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US Presidential Candidates 2016
From Left: Hillary Clinton, Marco Rubio, Bernie Sanders, Donald Trump Getty Images, Reuters

In the biggest test in the race to the White House so far for both Democrat and Republican candidates, Democrat Hillary Clinton and Republican Donald Trump both won the most states.

  • They both got Alabama, Georgia, Tennessee and Virginia while Ted Cruz took Texas and Oklahoma. Democrat Bernie Sanders won in his home state of Vermont as well as Oklahoma, Minnesota and Colorado while Republican Marco Rubio won Minnesota.
  • Up for grabs were 595 Republican delegates, nearly 50% of the number required to secure the nomination. Republicans need 1,237 delegates to win the party's nomination.
  • There were 865 Democrat delegates available during the vote and 2,383 are required to win the nomination.

Live Results (Democrats)

  • Alabama: Hillary Clinton ★
  • Arkansas: Hillary Clinton ★
  • Colorado: Bernie Sanders ★
  • Georgia: Hillary Clinton ★
  • Massachusetts: Hillary Clinton ★
  • Minnesota: Bernie Sanders ★
  • Oklahoma:Bernie Sanders ★
  • Tennessee: Hillary Clinton ★
  • Texas: Hillary Clinton ★
  • Vermont: Bernie Sanders ★
  • Virginia: Hillary Clinton ★
  • American Samoa: Hillary Clinton ★

Live Results (Republicans)

  • Alabama: Donald Trump ★
  • Arkansas: Donald Trump ★
  • Colorado:
  • Georgia: Donald Trump ★
  • Massachusetts: Donald Trump ★
  • Minnesota: Marco Rubio ★
  • Oklahoma: Ted Cruz ★
  • Tennessee: Donald Trump ★
  • Texas: Ted Cruz ★
  • Vermont: Donald Trump
  • Virginia: Donald Trump ★

★ Winner called by The Associated Press

This concludes IBTimes UK's live coverage of Super Tuesday.

Asian markets slide ahead of first USpresidentialdebate
There were few upsets as far as the two frontrunners were concerned and both can now call themselves the presumptive nominees for their respective parties Reuters

With vast majority of votes in from Super Tuesday voting, Donald Trump and Hillary Clinton have been – as expected – the biggest winners.

There were few upsets as far as the two frontrunners were concerned and both can now call themselves the presumptive nominees for their respective parties.

Clinton was declared the victor in Alabama, Arkansas, Georgia, Tennessee, Texas, Virginia and Massachusetts, states with the largest number of delegates in the Super Tuesday contests.

Sanders won his home state of Vermont, Oklahoma , the Colorado caucus and the Minnesota primary.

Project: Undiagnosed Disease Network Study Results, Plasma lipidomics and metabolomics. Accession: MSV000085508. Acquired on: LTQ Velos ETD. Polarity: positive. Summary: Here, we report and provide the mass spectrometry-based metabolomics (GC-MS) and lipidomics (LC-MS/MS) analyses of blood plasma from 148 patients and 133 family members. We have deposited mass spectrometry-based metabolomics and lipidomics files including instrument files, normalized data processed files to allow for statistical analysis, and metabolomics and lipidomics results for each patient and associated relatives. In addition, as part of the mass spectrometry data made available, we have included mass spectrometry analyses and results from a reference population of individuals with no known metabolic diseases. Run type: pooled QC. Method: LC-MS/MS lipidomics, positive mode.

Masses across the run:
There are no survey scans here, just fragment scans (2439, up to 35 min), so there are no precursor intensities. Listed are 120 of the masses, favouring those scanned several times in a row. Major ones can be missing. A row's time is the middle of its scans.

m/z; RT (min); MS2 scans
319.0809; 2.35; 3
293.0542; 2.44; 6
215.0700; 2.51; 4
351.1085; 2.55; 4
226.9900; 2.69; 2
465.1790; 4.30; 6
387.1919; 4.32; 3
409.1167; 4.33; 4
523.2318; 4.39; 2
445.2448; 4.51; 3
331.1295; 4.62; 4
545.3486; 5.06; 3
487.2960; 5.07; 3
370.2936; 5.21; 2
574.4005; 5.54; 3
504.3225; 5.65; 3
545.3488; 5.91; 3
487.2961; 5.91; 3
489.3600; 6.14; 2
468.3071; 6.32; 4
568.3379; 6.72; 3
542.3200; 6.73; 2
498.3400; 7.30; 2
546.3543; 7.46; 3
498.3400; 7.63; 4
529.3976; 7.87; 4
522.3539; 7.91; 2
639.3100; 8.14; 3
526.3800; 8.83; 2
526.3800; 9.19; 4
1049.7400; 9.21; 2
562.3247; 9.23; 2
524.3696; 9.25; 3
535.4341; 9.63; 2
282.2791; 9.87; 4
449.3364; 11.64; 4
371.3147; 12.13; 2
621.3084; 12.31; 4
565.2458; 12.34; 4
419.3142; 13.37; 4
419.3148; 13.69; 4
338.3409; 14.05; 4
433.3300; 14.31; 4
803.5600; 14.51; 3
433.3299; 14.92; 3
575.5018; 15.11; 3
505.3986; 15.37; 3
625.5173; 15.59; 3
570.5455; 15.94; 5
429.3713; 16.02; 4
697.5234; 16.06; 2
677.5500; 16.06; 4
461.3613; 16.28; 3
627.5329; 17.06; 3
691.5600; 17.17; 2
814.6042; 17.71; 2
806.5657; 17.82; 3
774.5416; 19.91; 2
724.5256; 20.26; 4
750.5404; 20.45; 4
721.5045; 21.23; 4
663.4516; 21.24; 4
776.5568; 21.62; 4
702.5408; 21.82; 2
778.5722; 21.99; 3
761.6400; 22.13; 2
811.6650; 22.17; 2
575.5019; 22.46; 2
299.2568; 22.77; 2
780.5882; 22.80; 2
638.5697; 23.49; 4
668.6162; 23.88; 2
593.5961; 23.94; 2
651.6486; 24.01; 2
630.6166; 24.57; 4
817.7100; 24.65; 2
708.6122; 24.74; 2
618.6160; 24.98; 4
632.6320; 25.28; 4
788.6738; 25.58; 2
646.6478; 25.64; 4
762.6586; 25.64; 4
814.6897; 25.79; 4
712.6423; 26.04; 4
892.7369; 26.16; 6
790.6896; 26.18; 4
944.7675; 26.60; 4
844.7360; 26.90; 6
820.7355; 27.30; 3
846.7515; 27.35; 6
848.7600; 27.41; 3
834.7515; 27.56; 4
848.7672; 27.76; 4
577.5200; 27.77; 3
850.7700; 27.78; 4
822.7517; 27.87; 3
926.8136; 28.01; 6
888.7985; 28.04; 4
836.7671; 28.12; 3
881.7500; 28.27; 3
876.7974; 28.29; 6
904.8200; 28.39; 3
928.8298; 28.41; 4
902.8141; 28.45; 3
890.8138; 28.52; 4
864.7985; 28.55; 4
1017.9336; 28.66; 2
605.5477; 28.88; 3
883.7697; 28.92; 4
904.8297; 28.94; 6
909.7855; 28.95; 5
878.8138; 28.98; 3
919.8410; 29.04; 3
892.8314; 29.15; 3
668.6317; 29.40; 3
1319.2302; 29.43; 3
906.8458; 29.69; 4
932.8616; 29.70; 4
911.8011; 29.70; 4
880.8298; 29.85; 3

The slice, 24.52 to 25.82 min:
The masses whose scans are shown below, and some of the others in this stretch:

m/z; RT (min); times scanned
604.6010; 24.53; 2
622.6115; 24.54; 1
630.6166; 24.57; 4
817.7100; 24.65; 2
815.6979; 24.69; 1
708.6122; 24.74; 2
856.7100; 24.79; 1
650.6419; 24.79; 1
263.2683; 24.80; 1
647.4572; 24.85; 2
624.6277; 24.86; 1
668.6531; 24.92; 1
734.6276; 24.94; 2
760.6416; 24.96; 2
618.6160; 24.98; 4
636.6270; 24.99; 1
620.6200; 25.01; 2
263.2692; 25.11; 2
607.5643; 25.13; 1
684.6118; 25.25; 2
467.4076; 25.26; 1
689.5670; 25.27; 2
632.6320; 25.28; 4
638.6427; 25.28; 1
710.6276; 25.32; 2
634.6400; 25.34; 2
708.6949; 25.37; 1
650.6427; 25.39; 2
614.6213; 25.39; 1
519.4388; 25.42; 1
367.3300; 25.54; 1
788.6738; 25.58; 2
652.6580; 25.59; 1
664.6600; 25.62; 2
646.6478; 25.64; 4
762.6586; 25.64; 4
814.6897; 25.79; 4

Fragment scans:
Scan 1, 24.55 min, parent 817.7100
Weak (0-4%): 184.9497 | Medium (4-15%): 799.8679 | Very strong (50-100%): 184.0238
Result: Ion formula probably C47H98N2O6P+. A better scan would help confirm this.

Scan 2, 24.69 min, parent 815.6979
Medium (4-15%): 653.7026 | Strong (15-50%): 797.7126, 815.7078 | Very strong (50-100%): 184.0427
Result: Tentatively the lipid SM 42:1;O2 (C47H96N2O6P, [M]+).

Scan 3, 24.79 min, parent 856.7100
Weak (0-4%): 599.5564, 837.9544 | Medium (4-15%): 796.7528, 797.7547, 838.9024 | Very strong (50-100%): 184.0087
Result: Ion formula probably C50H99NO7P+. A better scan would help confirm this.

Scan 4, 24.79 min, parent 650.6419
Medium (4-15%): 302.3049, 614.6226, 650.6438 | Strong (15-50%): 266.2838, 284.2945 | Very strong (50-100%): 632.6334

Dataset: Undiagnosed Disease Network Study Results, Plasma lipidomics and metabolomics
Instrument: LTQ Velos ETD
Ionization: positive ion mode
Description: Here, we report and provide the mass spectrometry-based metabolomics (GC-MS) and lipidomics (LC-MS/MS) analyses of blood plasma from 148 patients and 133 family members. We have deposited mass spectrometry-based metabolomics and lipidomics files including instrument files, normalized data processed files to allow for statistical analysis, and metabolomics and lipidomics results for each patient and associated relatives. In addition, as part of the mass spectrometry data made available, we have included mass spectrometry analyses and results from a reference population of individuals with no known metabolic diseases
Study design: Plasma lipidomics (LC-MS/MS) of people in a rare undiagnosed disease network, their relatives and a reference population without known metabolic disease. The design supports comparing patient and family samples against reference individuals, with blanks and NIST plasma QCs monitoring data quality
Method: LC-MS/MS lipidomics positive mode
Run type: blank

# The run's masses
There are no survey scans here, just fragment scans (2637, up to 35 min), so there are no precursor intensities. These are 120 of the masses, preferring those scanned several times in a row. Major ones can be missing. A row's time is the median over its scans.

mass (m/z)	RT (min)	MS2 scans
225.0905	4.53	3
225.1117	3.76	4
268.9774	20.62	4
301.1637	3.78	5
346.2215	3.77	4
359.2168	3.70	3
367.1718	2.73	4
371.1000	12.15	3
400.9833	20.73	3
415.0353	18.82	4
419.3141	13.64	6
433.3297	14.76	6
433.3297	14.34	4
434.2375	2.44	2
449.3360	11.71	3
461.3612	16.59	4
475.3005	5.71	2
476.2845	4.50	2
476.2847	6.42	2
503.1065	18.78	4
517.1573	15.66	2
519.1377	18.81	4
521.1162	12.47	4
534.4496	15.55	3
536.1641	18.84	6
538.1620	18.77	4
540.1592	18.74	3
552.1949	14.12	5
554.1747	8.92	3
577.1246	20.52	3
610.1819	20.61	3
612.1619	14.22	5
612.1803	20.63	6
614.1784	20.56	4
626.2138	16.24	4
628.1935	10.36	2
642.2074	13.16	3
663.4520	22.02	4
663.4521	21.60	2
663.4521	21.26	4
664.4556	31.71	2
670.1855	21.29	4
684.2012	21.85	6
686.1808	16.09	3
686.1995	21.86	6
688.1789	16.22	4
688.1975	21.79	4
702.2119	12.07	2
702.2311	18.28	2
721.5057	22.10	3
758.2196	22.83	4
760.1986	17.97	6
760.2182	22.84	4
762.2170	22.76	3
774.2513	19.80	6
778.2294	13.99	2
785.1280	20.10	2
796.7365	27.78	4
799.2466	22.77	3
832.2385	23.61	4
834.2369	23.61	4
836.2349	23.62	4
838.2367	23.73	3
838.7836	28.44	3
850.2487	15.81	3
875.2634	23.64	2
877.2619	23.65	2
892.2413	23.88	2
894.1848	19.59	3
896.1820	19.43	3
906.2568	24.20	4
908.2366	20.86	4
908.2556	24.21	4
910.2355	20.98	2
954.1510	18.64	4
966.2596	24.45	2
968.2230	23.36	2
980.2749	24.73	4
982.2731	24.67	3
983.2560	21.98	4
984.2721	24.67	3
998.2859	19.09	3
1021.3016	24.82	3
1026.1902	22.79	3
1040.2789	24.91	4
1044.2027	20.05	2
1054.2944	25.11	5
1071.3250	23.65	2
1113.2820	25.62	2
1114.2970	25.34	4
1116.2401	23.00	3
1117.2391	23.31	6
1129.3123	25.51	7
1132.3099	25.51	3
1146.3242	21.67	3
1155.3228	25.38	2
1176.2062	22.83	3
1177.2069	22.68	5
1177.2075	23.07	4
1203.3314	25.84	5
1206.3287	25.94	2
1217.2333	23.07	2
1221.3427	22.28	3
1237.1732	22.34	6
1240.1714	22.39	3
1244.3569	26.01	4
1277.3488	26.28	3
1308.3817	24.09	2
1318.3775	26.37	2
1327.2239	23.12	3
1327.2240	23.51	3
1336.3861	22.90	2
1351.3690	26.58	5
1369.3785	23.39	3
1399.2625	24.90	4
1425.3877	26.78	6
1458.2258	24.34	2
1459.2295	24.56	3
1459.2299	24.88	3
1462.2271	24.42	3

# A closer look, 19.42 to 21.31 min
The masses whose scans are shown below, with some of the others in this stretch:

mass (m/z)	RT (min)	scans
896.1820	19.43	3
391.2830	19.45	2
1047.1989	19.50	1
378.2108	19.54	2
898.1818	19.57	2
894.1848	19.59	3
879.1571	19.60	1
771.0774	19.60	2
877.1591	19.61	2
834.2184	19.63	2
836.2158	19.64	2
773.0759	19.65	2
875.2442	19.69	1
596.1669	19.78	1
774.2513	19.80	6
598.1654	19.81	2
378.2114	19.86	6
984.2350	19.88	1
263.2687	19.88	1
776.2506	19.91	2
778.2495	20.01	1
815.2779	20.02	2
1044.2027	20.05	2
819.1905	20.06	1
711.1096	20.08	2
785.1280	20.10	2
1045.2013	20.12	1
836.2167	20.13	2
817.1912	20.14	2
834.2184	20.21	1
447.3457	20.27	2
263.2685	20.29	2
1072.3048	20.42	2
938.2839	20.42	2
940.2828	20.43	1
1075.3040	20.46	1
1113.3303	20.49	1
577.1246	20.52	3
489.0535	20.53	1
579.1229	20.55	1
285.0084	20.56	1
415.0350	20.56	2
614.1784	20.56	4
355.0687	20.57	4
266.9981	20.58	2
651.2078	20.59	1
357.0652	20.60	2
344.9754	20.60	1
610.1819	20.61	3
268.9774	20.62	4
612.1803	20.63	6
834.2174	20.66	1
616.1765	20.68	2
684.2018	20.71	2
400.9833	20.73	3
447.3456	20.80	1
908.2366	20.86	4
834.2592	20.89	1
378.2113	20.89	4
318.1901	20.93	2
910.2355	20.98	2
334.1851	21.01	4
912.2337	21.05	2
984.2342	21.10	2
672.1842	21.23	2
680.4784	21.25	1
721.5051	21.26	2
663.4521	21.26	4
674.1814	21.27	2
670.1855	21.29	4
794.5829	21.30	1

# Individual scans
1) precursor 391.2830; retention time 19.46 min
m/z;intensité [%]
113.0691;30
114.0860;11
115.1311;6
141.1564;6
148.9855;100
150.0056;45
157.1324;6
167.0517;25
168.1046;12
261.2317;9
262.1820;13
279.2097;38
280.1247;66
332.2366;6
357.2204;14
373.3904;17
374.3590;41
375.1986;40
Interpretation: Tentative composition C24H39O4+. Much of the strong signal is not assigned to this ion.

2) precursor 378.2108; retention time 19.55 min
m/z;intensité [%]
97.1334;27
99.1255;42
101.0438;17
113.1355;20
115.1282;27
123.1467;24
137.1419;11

Trump took the lion's share of states but lost out in key battles to Ted Cruz. The Texas governor carried his home state and picked up Oklahoma. He also looks set to win in Alaska. Marco Rubio won his first state of the race so far with a victory in Minnesota.

After yesterday's voting Hillary Clinton has 1,001 delegates and Sanders 371. Both are still in the running, in principal, but Sanders has an almost insurmountable uphill battle ahead of him to win the 2,383 delegates required for nomination.

With the majority of sates reporting more than 90% of their delegates, Trump has picked up 274; Cruz, 149; Rubio, 82; Kasich, 25; Carson, 8. With the GOP establishment clearly at odds with a likely Trump nomination, it is increasingly difficult for Kasich and Carson to justify their staying in the race despite the latter's strong showing in Vermont.

Ted Cruz has called on the other candidates to rally around him in a bid to topple the real estate mogul. However, even if this happens Trump is already by far the most likely candidate to cross the 1,237 delegate threshold for the nomination.

Hillary Clinton picks up her seventh win in Massachusetts, where it was a close race between the former secretary of state and the Vermont senator.

Minutes later, the Vermont senator has added yet another victory, this time in Minnesota. That's four state wins for Sanders tonight.

Democrat Bernie Sanders is adding another win, claiming victory in Colorado. Meanwhile, Republican Marco Rubio has nabbed his first win in the state of Minnesota.

"So long as the field remains divided Donald Trump's path to the nomination remains more likely. That would be a disaster for Republicans, for conservatives, and for the nation," declared Ted Cruz at his victory speech in Stafford, Texas. He called on candidates who have dropped out of the race and their supporters to unify behind him, the "only one that has beaten, that can beat and that will beat Donald Trump."

Trump has nabbed yet another victory. This time in the state of Arkansas. This signifies the sixth win for the real estate mogul.

"We're going to make America great again, folks," Trump vowed in his victory speech at his Mar-a-Lago resort in Palm Beach, Florida. He dissed Hillary Clinton's similar vow, noting she has "been in Washington so long" already.

"It been a very tough night for Marco Rubio," he added, but congratulated Ted Cruz on his Texas win. Trump boasted that the "Virginia win was just a great win for us," singling out the one state Rubio had a chance at grabbing. "We have big investments in Virginia; it's been an amazing place to invest," Trump added.

He repeated that the "nation is in serious trouble," and losing the trade war. "China's leaders too smart for our leaders," he said. "We're going to redo trade deals and it's going to be a thing of beauty."

Asked if he felt like the presumptive nominee Trump said: "I'm feeling awfully good."

Making America great again will be much better than making America whole again.

- Donald Trump

Tonight is the beginning of Donald Trump bringing the Republican party for a big victory in November.

- Chris Christie introducing Trump before his speech in Florida